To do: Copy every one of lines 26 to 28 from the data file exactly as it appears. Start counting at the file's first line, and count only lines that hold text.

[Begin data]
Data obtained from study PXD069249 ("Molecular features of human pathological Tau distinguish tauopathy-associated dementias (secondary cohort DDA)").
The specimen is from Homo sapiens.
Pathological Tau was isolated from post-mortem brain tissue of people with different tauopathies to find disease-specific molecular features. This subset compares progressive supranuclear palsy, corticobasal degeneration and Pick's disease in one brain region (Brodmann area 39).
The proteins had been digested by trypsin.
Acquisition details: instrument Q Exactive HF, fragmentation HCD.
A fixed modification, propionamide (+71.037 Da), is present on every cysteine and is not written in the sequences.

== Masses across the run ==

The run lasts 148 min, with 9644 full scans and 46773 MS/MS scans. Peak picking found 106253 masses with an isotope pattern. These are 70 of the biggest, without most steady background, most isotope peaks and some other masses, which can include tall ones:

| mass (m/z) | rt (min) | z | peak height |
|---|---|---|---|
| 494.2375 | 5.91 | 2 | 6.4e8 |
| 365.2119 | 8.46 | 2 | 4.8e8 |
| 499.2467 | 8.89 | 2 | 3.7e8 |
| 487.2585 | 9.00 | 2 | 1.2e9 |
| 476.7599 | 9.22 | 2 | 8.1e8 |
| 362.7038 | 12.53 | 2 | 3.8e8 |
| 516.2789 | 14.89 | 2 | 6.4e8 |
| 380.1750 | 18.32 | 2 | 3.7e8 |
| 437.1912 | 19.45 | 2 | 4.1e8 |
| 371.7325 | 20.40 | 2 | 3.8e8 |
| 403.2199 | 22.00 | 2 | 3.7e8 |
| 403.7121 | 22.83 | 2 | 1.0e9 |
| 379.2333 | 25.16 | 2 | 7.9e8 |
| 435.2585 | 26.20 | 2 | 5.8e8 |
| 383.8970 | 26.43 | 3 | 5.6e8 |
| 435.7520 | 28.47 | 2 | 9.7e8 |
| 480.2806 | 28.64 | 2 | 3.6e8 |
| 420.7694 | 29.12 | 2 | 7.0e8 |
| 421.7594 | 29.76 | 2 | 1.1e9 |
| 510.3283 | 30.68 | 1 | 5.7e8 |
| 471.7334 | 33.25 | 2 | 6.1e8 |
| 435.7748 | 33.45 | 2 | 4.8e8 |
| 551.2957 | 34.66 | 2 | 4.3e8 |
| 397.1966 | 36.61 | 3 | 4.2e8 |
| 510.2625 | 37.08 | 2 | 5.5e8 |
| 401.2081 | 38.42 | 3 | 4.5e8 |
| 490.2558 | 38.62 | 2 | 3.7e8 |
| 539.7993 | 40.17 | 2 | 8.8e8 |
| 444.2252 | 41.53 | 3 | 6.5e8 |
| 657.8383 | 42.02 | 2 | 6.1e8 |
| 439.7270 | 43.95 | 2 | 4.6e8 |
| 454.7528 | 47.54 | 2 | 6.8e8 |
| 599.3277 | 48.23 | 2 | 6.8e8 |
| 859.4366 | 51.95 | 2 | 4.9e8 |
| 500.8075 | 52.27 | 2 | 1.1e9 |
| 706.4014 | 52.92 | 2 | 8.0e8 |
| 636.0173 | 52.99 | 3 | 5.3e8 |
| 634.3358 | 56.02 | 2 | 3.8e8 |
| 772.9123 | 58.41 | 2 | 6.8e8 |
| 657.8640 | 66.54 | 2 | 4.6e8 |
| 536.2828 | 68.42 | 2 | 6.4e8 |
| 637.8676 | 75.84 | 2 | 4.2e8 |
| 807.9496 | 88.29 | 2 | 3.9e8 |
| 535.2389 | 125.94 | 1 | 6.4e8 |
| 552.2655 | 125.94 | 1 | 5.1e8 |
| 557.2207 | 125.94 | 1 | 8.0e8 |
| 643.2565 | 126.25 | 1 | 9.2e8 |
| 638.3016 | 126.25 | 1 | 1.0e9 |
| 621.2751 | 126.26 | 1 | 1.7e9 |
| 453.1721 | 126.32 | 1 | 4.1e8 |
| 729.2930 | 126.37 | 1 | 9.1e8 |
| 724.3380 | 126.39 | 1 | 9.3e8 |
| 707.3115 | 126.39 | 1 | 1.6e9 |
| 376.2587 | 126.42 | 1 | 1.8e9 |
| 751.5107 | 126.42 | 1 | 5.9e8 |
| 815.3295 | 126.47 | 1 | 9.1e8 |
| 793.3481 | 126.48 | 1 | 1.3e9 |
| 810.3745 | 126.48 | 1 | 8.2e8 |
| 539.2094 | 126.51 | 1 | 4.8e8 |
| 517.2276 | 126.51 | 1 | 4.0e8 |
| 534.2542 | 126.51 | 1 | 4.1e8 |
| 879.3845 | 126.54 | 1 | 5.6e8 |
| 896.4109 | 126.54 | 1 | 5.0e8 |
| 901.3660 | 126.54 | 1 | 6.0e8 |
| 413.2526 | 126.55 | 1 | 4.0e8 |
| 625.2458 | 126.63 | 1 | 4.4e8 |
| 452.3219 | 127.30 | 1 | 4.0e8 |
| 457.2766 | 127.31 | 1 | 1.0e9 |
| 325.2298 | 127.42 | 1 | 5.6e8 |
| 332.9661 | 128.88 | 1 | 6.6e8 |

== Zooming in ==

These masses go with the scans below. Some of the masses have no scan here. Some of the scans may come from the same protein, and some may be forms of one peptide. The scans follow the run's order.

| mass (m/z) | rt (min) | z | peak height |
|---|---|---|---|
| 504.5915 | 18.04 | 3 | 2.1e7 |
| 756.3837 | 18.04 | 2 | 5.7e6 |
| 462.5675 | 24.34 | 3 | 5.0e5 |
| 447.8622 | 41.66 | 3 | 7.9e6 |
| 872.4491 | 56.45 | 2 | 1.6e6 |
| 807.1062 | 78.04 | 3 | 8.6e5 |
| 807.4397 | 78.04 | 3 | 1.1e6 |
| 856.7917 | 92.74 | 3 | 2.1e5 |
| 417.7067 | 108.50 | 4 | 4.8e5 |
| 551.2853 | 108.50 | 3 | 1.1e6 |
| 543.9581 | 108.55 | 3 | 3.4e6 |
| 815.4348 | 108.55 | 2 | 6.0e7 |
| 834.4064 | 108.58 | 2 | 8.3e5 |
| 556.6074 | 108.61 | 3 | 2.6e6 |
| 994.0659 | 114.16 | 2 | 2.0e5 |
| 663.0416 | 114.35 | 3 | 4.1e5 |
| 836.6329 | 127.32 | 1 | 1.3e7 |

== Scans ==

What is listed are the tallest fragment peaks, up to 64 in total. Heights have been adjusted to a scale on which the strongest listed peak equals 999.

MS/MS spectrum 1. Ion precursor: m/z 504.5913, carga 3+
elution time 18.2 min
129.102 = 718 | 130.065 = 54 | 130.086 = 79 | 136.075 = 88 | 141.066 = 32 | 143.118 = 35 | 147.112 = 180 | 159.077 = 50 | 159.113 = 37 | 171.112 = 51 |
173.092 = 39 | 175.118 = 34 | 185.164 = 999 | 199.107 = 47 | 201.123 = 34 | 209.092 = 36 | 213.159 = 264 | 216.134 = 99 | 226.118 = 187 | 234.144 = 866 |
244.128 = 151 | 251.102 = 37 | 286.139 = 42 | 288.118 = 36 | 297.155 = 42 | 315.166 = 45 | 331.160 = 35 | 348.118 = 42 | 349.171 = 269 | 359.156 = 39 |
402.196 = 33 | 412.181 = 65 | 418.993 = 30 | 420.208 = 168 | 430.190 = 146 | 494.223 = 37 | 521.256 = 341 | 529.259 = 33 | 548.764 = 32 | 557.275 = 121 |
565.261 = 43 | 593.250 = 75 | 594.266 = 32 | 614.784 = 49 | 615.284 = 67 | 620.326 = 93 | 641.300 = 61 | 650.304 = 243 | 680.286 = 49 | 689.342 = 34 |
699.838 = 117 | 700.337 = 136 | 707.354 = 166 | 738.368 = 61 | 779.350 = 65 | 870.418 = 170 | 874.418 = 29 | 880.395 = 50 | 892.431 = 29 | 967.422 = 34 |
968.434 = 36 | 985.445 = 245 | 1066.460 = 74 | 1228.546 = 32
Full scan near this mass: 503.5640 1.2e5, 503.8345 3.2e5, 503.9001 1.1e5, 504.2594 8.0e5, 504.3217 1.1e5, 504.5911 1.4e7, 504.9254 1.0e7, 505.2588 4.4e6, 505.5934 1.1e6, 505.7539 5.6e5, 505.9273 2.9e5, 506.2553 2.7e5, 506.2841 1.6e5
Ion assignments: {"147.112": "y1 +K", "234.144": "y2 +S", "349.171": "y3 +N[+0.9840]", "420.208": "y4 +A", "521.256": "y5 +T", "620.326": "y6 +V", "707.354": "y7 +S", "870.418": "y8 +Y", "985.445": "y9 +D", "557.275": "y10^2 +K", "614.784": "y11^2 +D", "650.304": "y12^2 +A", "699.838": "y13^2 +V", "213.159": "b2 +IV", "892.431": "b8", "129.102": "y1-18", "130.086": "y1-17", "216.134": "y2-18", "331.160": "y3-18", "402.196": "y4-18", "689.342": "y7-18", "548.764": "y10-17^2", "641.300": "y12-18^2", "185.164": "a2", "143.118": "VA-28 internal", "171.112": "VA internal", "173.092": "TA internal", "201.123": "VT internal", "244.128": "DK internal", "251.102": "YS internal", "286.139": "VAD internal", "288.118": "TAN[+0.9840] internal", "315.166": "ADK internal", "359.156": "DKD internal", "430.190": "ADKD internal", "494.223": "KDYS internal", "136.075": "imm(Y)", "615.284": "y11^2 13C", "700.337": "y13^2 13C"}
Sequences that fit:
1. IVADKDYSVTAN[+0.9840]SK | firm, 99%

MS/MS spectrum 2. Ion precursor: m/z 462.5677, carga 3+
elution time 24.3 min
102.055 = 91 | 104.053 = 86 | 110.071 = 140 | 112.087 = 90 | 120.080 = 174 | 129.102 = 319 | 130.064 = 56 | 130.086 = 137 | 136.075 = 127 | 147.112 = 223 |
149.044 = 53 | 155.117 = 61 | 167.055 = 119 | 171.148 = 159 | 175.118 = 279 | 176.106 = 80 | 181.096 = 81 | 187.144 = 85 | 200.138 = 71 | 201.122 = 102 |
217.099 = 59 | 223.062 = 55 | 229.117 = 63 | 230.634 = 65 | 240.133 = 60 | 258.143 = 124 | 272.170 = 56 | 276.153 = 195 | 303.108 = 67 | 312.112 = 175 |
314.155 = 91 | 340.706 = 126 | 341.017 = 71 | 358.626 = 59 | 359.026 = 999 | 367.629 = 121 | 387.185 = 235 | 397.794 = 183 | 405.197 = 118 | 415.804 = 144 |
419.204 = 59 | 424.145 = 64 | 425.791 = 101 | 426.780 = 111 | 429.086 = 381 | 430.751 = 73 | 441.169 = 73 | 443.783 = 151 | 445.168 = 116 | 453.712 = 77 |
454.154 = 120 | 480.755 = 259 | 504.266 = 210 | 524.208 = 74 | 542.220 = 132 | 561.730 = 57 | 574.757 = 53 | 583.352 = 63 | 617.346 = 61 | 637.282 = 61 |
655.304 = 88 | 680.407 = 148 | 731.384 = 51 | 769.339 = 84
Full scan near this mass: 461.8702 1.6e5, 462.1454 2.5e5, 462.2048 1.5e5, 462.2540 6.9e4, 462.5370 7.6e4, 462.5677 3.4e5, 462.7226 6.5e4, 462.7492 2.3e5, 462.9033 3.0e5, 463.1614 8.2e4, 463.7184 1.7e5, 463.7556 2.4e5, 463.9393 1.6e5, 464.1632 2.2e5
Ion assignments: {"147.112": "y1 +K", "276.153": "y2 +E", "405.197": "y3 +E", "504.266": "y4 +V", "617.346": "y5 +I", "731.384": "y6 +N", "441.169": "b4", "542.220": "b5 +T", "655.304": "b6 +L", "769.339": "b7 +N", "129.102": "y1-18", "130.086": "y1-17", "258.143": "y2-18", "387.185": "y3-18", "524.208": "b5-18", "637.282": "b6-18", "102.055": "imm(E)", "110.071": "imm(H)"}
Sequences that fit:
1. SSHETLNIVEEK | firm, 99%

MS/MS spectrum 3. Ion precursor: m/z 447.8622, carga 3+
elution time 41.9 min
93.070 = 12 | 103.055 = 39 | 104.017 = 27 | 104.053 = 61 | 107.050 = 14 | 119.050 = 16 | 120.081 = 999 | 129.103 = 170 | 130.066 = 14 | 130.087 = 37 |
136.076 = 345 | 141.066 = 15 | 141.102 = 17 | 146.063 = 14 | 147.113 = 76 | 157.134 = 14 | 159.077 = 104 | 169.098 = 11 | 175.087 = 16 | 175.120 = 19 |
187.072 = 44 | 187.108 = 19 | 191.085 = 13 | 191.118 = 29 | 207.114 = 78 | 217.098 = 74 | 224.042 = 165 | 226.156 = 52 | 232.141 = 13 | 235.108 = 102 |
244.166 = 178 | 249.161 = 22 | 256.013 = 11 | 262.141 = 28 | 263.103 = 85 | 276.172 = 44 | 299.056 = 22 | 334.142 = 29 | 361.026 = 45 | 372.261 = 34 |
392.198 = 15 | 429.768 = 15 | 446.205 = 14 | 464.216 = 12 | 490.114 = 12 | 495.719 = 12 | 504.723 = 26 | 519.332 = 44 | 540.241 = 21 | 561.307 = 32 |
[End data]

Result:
| 435.7520 | 28.47 | 2 | 9.7e8 |
| 480.2806 | 28.64 | 2 | 3.6e8 |
| 420.7694 | 29.12 | 2 | 7.0e8 |